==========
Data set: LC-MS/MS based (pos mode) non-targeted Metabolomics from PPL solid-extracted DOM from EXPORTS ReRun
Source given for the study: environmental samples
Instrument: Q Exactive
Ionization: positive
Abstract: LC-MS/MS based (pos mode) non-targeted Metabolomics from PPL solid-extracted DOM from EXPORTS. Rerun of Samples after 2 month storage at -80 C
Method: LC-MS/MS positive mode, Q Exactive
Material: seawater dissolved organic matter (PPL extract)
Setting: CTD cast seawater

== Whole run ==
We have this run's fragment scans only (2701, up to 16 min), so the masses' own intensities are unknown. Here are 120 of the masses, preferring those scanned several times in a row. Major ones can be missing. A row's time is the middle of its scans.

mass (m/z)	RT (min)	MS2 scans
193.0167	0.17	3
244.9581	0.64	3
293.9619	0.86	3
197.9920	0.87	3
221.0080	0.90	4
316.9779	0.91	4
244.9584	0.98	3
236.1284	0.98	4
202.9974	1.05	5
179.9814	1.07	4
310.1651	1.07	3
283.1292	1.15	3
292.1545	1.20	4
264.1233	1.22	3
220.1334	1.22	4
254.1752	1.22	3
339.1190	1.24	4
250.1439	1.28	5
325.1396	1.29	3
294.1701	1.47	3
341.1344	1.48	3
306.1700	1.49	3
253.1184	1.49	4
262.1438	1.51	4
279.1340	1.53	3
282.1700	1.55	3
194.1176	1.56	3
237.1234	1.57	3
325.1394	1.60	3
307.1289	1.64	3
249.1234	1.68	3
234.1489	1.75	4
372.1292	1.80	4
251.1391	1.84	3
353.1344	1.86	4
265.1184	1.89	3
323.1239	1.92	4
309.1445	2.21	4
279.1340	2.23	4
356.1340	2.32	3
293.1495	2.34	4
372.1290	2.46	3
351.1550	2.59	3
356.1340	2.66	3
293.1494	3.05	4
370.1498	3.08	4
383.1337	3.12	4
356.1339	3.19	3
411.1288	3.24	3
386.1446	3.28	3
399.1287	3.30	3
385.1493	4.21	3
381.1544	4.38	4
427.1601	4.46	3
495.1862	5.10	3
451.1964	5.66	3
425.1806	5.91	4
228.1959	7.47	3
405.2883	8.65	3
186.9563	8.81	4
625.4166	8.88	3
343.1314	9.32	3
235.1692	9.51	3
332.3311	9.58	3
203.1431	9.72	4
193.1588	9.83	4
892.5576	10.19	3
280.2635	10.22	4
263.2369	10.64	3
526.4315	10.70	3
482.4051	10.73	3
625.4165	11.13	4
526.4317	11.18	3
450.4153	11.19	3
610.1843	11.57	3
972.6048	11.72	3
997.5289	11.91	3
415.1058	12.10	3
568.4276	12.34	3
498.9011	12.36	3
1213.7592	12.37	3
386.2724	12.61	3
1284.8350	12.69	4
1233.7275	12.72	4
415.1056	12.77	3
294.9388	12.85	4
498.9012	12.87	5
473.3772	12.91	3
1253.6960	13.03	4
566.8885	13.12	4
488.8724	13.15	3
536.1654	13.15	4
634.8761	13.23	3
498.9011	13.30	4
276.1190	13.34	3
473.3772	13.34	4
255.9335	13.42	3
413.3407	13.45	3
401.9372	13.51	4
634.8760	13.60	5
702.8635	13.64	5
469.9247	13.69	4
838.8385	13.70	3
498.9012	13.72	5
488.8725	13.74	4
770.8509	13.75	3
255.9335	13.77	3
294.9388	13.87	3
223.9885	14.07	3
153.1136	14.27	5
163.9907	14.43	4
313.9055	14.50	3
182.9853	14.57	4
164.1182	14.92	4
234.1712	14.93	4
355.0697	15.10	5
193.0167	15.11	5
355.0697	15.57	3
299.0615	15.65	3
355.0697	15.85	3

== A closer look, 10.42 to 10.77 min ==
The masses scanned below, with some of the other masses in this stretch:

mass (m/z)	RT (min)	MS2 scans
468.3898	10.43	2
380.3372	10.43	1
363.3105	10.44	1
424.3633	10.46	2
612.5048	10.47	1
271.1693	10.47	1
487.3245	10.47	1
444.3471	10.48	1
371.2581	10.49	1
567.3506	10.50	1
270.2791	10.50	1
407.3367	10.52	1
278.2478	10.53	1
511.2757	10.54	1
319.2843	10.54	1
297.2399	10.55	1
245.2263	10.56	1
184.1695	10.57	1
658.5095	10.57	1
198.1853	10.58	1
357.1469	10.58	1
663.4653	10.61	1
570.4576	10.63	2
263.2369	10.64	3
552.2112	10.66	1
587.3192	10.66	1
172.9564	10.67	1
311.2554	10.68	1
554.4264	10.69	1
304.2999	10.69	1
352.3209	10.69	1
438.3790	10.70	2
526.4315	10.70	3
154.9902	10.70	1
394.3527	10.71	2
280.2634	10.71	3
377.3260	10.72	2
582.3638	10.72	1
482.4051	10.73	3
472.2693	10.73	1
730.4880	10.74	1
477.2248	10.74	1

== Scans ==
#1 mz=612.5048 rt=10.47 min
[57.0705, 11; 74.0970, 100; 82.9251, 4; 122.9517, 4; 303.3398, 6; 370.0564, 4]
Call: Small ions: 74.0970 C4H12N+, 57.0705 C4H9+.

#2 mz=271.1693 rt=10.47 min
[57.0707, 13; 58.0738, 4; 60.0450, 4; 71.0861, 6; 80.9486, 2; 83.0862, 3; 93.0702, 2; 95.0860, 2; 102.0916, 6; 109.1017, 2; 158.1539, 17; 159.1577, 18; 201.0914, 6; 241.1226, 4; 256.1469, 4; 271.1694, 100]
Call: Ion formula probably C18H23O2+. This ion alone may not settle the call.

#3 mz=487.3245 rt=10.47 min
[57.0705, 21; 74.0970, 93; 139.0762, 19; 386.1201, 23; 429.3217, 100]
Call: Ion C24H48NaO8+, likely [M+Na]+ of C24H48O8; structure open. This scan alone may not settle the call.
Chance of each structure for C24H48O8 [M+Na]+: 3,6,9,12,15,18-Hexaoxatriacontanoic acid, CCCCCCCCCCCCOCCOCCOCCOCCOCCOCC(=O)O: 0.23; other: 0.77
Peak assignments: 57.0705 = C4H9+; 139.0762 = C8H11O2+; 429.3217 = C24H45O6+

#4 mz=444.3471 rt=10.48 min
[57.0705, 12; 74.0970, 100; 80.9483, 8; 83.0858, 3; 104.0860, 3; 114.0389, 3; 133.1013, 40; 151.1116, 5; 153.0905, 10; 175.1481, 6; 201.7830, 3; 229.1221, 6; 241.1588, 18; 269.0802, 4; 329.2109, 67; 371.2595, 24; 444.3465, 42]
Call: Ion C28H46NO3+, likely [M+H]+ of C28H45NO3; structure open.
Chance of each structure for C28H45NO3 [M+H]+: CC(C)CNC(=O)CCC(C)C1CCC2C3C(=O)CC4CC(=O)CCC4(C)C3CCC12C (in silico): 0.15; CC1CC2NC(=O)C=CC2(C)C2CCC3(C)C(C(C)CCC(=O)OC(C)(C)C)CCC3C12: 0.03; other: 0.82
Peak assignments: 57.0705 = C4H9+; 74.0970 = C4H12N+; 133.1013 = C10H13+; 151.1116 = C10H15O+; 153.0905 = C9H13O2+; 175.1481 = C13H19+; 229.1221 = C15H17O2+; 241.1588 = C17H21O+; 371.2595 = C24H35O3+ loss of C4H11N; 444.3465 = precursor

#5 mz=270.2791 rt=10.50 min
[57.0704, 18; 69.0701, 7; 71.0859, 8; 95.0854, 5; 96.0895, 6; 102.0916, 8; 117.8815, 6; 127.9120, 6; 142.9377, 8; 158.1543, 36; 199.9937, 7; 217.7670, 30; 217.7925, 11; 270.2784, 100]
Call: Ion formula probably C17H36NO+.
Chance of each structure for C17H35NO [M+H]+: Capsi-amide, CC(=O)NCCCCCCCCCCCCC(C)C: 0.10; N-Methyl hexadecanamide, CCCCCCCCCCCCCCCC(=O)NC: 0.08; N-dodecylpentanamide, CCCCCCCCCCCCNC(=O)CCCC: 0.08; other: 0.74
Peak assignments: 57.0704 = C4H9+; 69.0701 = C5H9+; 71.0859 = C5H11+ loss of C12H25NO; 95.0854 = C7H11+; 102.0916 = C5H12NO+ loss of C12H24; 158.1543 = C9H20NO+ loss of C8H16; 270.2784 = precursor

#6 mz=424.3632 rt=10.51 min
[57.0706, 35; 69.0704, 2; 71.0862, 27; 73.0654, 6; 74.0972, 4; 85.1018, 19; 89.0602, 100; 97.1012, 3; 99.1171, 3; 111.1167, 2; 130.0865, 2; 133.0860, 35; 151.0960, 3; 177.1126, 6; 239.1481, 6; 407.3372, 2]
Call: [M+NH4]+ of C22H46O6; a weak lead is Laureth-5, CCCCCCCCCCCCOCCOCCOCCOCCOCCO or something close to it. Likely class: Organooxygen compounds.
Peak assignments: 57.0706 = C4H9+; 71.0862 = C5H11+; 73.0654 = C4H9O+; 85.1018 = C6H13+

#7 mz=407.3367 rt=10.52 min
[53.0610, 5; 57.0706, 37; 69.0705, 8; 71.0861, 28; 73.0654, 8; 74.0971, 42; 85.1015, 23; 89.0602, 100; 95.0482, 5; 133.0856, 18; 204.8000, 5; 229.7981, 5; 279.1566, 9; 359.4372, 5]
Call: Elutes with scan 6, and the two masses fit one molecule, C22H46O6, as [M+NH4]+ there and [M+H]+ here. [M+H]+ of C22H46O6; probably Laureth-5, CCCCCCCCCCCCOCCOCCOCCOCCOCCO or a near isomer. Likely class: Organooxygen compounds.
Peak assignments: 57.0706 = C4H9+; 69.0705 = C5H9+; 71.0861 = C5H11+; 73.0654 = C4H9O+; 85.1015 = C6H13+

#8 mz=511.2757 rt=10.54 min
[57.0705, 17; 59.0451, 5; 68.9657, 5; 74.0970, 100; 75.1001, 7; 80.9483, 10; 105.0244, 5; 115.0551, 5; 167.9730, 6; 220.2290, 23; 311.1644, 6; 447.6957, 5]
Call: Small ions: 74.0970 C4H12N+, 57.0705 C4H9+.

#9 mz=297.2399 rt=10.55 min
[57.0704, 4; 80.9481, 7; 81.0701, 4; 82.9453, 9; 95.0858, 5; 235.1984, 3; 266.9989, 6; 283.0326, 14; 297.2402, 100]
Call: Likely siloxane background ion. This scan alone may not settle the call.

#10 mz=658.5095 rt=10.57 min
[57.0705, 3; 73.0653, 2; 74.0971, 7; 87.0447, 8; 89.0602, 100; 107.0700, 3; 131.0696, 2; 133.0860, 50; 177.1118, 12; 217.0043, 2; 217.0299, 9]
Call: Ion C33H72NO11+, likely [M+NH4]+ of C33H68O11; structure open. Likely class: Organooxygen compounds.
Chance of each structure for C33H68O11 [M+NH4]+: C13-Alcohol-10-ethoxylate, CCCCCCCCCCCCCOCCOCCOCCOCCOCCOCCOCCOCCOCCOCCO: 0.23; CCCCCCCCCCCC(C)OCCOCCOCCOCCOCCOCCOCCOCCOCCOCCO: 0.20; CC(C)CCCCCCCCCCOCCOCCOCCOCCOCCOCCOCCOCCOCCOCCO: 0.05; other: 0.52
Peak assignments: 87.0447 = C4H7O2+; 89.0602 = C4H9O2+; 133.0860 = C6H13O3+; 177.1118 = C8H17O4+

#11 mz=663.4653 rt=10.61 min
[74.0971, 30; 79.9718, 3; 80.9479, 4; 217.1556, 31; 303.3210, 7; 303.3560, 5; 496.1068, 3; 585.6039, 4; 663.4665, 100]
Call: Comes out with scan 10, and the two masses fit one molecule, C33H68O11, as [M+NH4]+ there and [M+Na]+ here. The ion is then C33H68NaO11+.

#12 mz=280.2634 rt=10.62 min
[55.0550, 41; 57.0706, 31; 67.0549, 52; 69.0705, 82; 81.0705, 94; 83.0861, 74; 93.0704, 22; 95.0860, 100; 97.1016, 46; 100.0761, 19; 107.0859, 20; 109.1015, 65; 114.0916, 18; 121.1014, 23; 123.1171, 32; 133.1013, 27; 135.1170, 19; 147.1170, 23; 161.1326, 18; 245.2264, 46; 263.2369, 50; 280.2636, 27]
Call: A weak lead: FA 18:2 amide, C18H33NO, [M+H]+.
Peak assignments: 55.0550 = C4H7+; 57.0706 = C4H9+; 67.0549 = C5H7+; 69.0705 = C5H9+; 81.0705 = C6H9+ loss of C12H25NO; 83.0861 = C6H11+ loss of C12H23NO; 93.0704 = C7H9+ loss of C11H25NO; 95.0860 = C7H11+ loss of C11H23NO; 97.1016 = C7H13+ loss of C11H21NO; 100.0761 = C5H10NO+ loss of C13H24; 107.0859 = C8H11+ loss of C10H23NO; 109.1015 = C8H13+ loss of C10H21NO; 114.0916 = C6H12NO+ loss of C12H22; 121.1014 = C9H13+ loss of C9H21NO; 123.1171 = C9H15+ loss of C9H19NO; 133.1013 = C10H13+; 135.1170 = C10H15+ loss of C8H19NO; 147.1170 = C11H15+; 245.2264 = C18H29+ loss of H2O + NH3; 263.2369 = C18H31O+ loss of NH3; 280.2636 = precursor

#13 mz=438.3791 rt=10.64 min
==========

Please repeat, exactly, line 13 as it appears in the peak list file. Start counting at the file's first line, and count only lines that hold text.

244.9581	0.64	3